Robert Batey, former chair of the department of chemistry, also reflected on the origins of the project, the founding of the Acceleration Consortium and the initial success in enlisting Alán Aspuru-Guzik, director of the consortium, to lead U of T’s efforts in the emerging field of machine learning-guided materials development.

Faculty, staff and members of the design and construction teams gathered for a recent groundbreaking event (photo by Diana Tyszko)

“This project really has been a long time in gestation. In 2017, we saw an opportunity to take advantage of a nascent and emerging field of science and technology, which is AI and machine learning, and how it might be applied to, and enabled by, chemistry and automation,” Batey said.

The revolutionary work being done at the Acceleration Consortium will be key in positioning Canada as a world leader in materials discovery, with a state-of-the-art space that will not only house this important work, but also attract top tier talent.

“The AC building represents a new global era where countries are looking inward while at the same time collaborating with each other,” said Aspuru-Guzik. “We're building a team of people who are going to be able to take advantage of this new space and of the federal grant to move the needle and make Canada the leader in materials discovery.”

A rendering of the interior of the Lash Miller building’s expansion (Image courtesy of Mikkelsen Arkitekter AS / Cumulus Architects)

The Acceleration Consortium considers and includes contributions from several other disciplines of study in its work.

“We are very excited that this project is also integrated with Canadian society in such areas as Indigenous scholarship, social sciences and economics,” said Aspuru-Guzik. “Materials discovery has to do with everything, and impacts society in a very complex way.”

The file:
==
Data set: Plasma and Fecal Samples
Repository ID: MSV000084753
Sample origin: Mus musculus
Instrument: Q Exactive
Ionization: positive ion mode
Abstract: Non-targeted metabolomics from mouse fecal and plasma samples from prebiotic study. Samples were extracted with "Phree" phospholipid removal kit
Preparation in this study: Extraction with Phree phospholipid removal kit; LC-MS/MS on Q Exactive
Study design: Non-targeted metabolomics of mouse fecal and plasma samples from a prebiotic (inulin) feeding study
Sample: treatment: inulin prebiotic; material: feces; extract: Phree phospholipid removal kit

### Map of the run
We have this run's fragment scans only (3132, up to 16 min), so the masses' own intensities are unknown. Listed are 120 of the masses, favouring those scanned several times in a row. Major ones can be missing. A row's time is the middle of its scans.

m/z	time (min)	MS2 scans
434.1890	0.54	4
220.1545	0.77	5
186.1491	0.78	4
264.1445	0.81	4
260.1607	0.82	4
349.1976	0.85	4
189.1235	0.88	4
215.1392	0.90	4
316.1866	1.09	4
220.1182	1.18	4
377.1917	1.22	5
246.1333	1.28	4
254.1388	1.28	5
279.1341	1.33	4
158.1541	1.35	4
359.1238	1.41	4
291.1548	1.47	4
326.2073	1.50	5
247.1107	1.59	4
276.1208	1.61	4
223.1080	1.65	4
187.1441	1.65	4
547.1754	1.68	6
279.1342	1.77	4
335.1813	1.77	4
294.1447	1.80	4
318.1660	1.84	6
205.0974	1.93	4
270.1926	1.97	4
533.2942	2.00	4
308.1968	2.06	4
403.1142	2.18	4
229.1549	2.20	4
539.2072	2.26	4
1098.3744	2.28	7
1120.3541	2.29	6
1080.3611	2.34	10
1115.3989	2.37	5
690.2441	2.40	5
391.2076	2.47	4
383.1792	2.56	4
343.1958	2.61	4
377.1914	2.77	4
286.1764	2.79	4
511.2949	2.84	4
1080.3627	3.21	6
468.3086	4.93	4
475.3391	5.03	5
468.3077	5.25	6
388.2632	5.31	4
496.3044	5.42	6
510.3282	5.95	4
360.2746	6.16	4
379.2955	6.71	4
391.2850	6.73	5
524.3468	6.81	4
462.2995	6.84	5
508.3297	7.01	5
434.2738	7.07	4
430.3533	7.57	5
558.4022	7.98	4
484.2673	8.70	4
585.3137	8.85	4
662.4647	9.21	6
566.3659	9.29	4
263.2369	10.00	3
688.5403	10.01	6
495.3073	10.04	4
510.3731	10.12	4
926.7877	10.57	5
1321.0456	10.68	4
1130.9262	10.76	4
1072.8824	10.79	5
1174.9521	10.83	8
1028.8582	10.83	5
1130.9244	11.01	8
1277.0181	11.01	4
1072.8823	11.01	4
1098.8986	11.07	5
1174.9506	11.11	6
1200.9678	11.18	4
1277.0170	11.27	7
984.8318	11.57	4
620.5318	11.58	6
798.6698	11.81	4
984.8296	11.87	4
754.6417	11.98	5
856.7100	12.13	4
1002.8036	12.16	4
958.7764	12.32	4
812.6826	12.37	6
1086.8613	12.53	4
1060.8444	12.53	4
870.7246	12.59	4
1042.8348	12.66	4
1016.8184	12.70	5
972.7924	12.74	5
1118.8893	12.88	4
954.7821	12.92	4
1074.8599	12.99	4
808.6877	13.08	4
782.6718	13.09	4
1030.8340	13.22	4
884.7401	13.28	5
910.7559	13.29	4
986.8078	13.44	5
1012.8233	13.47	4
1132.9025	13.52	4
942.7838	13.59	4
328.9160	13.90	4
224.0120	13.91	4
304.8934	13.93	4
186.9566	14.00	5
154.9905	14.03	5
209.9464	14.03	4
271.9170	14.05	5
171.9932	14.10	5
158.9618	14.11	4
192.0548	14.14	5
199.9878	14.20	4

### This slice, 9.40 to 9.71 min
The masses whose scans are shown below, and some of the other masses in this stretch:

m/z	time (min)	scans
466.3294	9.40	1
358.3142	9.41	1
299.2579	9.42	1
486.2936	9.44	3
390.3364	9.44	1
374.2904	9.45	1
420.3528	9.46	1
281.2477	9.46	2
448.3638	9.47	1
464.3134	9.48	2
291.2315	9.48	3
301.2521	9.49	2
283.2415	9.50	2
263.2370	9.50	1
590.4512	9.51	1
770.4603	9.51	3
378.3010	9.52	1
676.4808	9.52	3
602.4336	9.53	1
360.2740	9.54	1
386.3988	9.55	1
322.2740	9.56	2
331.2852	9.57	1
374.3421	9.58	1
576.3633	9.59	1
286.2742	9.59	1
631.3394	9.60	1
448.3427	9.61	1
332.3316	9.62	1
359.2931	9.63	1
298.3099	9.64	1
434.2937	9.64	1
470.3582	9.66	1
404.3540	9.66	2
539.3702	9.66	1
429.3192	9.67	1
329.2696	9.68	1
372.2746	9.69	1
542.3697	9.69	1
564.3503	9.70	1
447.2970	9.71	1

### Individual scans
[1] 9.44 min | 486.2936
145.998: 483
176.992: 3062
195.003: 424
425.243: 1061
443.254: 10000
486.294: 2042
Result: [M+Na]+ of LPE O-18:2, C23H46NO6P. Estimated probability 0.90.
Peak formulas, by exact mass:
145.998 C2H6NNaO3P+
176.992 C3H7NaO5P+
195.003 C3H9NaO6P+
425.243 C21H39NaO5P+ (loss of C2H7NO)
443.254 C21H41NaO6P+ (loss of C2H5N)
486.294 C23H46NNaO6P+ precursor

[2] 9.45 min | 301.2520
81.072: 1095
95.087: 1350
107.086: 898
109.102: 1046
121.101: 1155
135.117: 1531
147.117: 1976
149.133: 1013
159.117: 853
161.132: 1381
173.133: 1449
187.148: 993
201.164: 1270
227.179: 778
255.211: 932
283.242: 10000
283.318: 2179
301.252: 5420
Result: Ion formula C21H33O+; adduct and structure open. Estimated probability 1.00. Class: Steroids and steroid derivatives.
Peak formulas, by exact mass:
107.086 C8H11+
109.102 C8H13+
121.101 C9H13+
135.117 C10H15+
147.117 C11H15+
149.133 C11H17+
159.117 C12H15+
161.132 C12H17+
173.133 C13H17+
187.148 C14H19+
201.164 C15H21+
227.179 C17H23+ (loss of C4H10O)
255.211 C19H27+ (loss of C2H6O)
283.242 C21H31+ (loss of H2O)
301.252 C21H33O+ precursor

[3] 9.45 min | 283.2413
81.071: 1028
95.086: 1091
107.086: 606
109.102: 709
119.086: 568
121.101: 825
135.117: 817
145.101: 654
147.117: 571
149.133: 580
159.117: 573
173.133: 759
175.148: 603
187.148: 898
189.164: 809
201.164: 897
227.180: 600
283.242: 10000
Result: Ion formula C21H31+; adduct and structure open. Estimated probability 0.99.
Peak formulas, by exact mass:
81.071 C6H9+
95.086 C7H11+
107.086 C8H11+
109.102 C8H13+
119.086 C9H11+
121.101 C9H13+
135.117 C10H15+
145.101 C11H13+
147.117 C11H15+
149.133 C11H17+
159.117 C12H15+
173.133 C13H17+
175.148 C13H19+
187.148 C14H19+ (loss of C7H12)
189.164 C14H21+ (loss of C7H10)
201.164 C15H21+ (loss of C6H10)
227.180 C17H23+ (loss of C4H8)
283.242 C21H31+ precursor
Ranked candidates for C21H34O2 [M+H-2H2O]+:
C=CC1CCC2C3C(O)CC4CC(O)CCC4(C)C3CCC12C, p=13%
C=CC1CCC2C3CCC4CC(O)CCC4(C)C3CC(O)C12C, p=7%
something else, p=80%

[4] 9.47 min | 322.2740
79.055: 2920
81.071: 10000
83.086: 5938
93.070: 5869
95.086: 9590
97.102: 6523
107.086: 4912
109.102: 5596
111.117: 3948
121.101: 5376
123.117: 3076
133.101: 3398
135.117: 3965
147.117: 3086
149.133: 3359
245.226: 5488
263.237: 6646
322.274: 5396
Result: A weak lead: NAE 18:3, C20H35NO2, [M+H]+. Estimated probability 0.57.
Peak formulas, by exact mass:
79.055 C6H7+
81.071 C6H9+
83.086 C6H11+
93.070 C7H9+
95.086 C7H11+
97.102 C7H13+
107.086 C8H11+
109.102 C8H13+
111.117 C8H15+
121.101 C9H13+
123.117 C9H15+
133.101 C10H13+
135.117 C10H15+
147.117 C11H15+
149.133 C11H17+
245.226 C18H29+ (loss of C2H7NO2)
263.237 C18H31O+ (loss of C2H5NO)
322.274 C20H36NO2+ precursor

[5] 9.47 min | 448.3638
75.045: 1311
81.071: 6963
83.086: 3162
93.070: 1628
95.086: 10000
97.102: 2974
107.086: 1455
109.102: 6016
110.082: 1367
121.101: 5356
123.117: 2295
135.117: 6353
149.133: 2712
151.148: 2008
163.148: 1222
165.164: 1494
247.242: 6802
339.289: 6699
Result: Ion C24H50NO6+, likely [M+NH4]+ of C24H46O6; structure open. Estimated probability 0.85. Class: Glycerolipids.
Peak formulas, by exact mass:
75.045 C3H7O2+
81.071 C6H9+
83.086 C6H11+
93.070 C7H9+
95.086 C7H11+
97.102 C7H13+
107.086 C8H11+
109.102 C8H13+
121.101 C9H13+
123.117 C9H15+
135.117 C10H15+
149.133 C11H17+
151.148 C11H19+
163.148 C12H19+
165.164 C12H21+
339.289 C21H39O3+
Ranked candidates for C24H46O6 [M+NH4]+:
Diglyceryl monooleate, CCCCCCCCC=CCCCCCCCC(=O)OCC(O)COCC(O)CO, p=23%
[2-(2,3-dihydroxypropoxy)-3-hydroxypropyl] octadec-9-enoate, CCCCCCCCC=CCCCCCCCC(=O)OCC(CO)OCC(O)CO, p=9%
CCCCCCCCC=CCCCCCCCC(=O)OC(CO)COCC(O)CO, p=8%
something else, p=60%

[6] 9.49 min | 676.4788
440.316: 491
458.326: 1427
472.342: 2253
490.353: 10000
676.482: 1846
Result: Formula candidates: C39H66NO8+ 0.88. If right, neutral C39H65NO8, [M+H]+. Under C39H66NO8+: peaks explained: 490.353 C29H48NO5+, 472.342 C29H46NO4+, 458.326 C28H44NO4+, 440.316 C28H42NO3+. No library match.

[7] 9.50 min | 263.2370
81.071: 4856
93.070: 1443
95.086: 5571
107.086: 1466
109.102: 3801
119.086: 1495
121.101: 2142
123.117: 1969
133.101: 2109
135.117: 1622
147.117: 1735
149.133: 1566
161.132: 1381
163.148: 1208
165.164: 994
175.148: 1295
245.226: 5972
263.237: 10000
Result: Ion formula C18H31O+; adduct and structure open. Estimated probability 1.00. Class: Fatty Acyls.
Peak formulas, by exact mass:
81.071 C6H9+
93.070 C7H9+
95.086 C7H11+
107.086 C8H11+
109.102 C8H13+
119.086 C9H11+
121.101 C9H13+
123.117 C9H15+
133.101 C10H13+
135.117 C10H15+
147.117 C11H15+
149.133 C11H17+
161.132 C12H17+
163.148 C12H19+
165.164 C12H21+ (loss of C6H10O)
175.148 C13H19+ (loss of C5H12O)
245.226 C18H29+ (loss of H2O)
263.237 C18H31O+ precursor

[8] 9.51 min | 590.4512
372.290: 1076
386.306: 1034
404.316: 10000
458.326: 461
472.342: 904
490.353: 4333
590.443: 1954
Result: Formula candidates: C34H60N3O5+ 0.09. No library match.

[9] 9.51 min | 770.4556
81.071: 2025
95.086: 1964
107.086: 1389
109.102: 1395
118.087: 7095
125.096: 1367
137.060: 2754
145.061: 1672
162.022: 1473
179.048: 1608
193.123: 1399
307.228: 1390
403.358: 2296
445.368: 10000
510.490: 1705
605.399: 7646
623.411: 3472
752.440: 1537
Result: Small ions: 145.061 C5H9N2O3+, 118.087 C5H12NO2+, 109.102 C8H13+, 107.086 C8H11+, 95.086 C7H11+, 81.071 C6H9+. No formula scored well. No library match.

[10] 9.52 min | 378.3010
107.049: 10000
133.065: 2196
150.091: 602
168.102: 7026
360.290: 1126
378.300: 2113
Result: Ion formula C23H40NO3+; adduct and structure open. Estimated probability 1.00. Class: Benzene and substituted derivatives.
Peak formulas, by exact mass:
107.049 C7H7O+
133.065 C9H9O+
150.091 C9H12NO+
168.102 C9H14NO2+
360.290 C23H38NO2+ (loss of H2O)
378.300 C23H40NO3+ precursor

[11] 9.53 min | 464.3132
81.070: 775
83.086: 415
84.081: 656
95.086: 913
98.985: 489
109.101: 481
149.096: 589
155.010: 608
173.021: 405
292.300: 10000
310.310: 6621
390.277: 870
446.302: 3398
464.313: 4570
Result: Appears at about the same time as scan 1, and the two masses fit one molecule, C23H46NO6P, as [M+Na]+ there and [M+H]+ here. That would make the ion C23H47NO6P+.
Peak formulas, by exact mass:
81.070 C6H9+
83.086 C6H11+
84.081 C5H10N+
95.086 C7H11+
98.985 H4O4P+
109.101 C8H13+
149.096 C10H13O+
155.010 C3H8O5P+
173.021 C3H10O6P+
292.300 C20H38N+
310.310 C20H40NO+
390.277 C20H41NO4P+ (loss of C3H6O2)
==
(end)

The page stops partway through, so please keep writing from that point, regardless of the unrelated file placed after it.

Anna Kennedy, chair of U of T’s Governing Council, acknowledged the impact the consortium has already made at the university.

“Since its launch, and under the expert guidance of Alán and other brilliant scholars, the AC has solidified itself as one of the university’s most impressive institutional strategic initiatives and as the embodiment of the University of Toronto’s capacity to support large-scale, high-impact interdisciplinary research.”

Woodin also noted the importance of philanthropy in leveraging the historic support from the federal government and investment by industry partners.

“Inspired giving by donors will enable us to build a contemporary space that will attract talent that's needed to advance the goals of the Acceleration Consortium, which will have major economic benefits for the Greater Toronto Area and for Canada,” she said.

The Lash Miller building expansion is set to be completed in the spring of 2026. The complex project is being delivered through an integrated design team led by the university’s Planning, Design & Construction (UPDC) portfolio and a collaboration between Canadian firm Cumulus Architects and Danish firm Mikkelsen Architects, among other firms specializing in key areas of the project design and technical specifications.

The construction will be completed by Urbacon.